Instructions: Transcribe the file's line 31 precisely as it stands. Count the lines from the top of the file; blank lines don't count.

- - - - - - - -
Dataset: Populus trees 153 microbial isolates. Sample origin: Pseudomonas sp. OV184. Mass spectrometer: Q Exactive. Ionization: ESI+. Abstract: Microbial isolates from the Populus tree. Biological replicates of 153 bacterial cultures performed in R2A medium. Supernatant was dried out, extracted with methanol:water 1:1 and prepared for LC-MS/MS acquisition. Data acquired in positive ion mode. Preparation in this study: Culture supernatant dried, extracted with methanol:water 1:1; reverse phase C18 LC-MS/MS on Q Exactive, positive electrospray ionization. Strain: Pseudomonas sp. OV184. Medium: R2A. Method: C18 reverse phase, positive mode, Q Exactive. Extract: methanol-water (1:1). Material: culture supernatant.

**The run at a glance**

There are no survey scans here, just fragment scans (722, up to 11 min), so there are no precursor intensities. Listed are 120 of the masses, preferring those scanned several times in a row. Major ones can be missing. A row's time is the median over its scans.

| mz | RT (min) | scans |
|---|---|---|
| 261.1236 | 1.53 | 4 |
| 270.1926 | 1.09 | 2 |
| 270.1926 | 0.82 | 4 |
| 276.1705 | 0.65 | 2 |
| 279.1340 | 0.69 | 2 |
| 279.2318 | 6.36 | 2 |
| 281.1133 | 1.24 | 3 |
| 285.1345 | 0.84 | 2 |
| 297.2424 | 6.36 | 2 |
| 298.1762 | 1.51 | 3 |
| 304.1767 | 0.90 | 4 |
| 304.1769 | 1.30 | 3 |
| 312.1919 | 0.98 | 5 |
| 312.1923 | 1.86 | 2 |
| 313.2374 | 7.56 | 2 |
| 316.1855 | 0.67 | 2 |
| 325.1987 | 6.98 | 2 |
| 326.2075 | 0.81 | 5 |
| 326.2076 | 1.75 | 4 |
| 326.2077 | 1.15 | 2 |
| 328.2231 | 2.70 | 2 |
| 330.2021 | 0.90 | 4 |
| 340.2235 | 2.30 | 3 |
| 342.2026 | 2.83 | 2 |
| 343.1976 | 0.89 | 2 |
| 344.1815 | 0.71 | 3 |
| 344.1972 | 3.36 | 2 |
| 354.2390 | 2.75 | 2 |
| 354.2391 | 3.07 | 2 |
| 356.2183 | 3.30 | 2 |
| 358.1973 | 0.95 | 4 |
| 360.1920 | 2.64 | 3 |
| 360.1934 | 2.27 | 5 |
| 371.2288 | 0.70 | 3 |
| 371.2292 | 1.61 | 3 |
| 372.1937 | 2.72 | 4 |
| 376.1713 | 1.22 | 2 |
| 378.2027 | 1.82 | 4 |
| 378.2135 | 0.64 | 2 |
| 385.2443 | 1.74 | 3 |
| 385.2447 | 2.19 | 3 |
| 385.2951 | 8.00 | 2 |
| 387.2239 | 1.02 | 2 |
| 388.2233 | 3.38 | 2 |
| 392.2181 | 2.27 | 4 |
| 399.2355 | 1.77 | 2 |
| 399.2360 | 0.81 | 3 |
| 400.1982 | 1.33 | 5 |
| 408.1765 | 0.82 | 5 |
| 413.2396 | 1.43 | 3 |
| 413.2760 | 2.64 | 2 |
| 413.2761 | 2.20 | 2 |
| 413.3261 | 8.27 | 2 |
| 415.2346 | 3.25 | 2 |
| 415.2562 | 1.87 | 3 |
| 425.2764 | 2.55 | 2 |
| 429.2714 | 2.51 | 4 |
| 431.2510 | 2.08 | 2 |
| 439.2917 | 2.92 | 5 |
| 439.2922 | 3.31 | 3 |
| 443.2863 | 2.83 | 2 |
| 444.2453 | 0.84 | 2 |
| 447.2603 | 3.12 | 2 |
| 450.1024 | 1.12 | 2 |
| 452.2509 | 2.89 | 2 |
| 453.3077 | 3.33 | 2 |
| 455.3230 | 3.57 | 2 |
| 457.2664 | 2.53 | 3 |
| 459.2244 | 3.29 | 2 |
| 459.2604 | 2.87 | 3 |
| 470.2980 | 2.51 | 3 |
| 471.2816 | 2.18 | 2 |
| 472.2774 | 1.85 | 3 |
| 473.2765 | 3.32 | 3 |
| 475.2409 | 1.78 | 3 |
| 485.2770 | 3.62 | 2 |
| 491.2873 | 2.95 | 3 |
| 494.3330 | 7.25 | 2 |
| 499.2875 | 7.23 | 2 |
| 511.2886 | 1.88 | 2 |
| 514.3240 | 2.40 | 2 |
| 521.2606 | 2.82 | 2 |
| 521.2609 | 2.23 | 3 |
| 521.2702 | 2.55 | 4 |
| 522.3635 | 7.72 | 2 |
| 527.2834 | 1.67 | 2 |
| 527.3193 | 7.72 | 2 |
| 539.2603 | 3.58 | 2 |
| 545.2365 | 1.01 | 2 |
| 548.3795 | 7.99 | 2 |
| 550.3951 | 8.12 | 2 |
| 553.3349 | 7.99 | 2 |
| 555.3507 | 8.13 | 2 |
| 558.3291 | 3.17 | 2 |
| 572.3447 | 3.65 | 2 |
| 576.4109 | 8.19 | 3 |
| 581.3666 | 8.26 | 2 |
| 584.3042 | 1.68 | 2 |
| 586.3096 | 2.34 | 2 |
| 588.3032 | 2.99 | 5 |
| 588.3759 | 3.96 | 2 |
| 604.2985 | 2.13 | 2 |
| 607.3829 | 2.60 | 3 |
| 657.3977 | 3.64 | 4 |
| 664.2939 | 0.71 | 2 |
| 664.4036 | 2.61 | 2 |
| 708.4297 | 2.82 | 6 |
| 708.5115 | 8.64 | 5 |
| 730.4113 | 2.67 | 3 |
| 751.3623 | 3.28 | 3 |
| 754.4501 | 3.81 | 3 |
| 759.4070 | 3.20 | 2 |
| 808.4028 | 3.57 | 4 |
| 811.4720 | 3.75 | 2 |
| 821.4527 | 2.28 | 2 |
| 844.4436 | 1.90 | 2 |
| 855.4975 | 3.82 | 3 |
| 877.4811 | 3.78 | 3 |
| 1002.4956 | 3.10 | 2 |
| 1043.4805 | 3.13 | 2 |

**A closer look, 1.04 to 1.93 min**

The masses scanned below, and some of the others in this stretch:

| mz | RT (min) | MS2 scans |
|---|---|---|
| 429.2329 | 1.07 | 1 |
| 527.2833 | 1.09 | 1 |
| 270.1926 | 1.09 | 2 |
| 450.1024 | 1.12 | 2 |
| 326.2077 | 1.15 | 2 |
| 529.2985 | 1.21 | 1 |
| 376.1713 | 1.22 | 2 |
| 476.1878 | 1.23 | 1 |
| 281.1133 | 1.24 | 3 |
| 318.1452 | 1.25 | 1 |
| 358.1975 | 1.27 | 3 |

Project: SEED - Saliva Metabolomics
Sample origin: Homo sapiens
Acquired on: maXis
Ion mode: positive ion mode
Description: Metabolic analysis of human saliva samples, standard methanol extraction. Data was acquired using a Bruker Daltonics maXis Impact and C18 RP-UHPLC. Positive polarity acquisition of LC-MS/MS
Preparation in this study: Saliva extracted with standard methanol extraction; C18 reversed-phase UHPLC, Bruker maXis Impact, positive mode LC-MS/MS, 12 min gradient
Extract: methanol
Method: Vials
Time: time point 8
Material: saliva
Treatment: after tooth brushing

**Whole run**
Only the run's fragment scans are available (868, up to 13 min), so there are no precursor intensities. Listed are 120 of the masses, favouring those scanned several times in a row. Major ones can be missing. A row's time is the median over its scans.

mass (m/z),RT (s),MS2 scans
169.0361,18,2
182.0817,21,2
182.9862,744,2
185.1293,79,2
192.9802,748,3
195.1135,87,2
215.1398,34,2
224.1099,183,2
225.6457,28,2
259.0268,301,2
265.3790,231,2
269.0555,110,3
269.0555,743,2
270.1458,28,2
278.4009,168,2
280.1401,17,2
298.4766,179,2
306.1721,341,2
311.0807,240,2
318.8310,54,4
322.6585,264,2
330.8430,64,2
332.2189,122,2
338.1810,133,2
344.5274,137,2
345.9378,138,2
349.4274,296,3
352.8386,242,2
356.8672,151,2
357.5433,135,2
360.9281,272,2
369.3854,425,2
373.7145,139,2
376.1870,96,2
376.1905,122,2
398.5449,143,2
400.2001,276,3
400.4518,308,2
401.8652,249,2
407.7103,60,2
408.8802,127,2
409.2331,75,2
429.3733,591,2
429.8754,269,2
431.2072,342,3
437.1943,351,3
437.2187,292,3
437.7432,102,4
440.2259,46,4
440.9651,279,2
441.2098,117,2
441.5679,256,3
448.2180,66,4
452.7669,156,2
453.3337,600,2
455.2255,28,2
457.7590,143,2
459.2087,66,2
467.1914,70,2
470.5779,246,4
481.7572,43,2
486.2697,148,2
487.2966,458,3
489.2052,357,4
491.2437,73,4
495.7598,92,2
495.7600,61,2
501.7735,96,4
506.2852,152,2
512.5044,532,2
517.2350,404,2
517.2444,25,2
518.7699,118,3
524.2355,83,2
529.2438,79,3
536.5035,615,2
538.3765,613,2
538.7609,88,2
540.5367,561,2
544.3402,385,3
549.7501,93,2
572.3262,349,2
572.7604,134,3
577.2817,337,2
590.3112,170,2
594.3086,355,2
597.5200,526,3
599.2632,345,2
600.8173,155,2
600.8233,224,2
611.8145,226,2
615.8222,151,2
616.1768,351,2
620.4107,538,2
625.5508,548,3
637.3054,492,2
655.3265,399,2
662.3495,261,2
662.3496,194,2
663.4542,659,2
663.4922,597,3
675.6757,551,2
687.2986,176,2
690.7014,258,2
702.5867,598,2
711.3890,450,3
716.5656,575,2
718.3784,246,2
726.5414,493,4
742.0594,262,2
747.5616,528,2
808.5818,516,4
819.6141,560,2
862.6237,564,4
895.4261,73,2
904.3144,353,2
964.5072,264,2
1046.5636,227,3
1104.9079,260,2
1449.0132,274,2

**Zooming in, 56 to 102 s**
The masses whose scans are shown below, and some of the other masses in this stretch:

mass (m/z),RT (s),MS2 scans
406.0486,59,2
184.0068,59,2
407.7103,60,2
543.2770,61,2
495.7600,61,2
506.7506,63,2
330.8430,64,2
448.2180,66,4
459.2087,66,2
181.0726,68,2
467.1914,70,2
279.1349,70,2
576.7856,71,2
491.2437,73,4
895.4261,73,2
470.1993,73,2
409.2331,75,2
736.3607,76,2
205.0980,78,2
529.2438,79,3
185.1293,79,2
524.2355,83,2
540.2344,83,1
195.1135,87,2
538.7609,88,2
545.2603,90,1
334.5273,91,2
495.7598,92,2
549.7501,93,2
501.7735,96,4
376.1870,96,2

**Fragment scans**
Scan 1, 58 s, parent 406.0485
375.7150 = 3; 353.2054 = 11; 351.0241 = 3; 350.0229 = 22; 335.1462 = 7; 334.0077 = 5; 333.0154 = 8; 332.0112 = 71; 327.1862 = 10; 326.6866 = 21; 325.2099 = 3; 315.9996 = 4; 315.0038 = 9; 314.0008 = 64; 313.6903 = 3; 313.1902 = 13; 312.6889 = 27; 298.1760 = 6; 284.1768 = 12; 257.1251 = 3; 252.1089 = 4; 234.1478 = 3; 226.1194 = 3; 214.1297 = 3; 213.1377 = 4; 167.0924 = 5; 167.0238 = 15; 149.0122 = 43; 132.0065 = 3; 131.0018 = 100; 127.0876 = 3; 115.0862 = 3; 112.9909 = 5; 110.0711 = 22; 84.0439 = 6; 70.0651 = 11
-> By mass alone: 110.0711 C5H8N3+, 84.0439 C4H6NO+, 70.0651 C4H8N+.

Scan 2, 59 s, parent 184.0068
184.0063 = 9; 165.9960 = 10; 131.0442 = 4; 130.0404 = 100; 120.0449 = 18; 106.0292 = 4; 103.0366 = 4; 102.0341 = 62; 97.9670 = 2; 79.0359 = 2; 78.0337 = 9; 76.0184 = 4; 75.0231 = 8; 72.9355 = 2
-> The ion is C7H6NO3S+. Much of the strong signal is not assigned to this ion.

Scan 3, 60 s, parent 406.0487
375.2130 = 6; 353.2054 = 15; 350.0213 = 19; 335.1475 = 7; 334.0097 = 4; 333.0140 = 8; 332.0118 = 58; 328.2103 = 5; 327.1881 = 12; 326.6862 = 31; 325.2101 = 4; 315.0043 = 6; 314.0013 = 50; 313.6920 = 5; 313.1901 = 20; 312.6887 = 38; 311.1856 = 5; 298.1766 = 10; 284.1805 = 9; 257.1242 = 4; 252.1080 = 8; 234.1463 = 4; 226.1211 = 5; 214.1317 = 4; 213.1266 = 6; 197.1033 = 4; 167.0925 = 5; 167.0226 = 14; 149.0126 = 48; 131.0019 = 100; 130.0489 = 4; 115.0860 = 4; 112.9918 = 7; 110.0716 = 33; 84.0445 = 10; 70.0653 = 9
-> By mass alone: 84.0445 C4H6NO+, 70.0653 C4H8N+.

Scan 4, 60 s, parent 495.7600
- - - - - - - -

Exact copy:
| 344.1815 | 0.71 | 3 |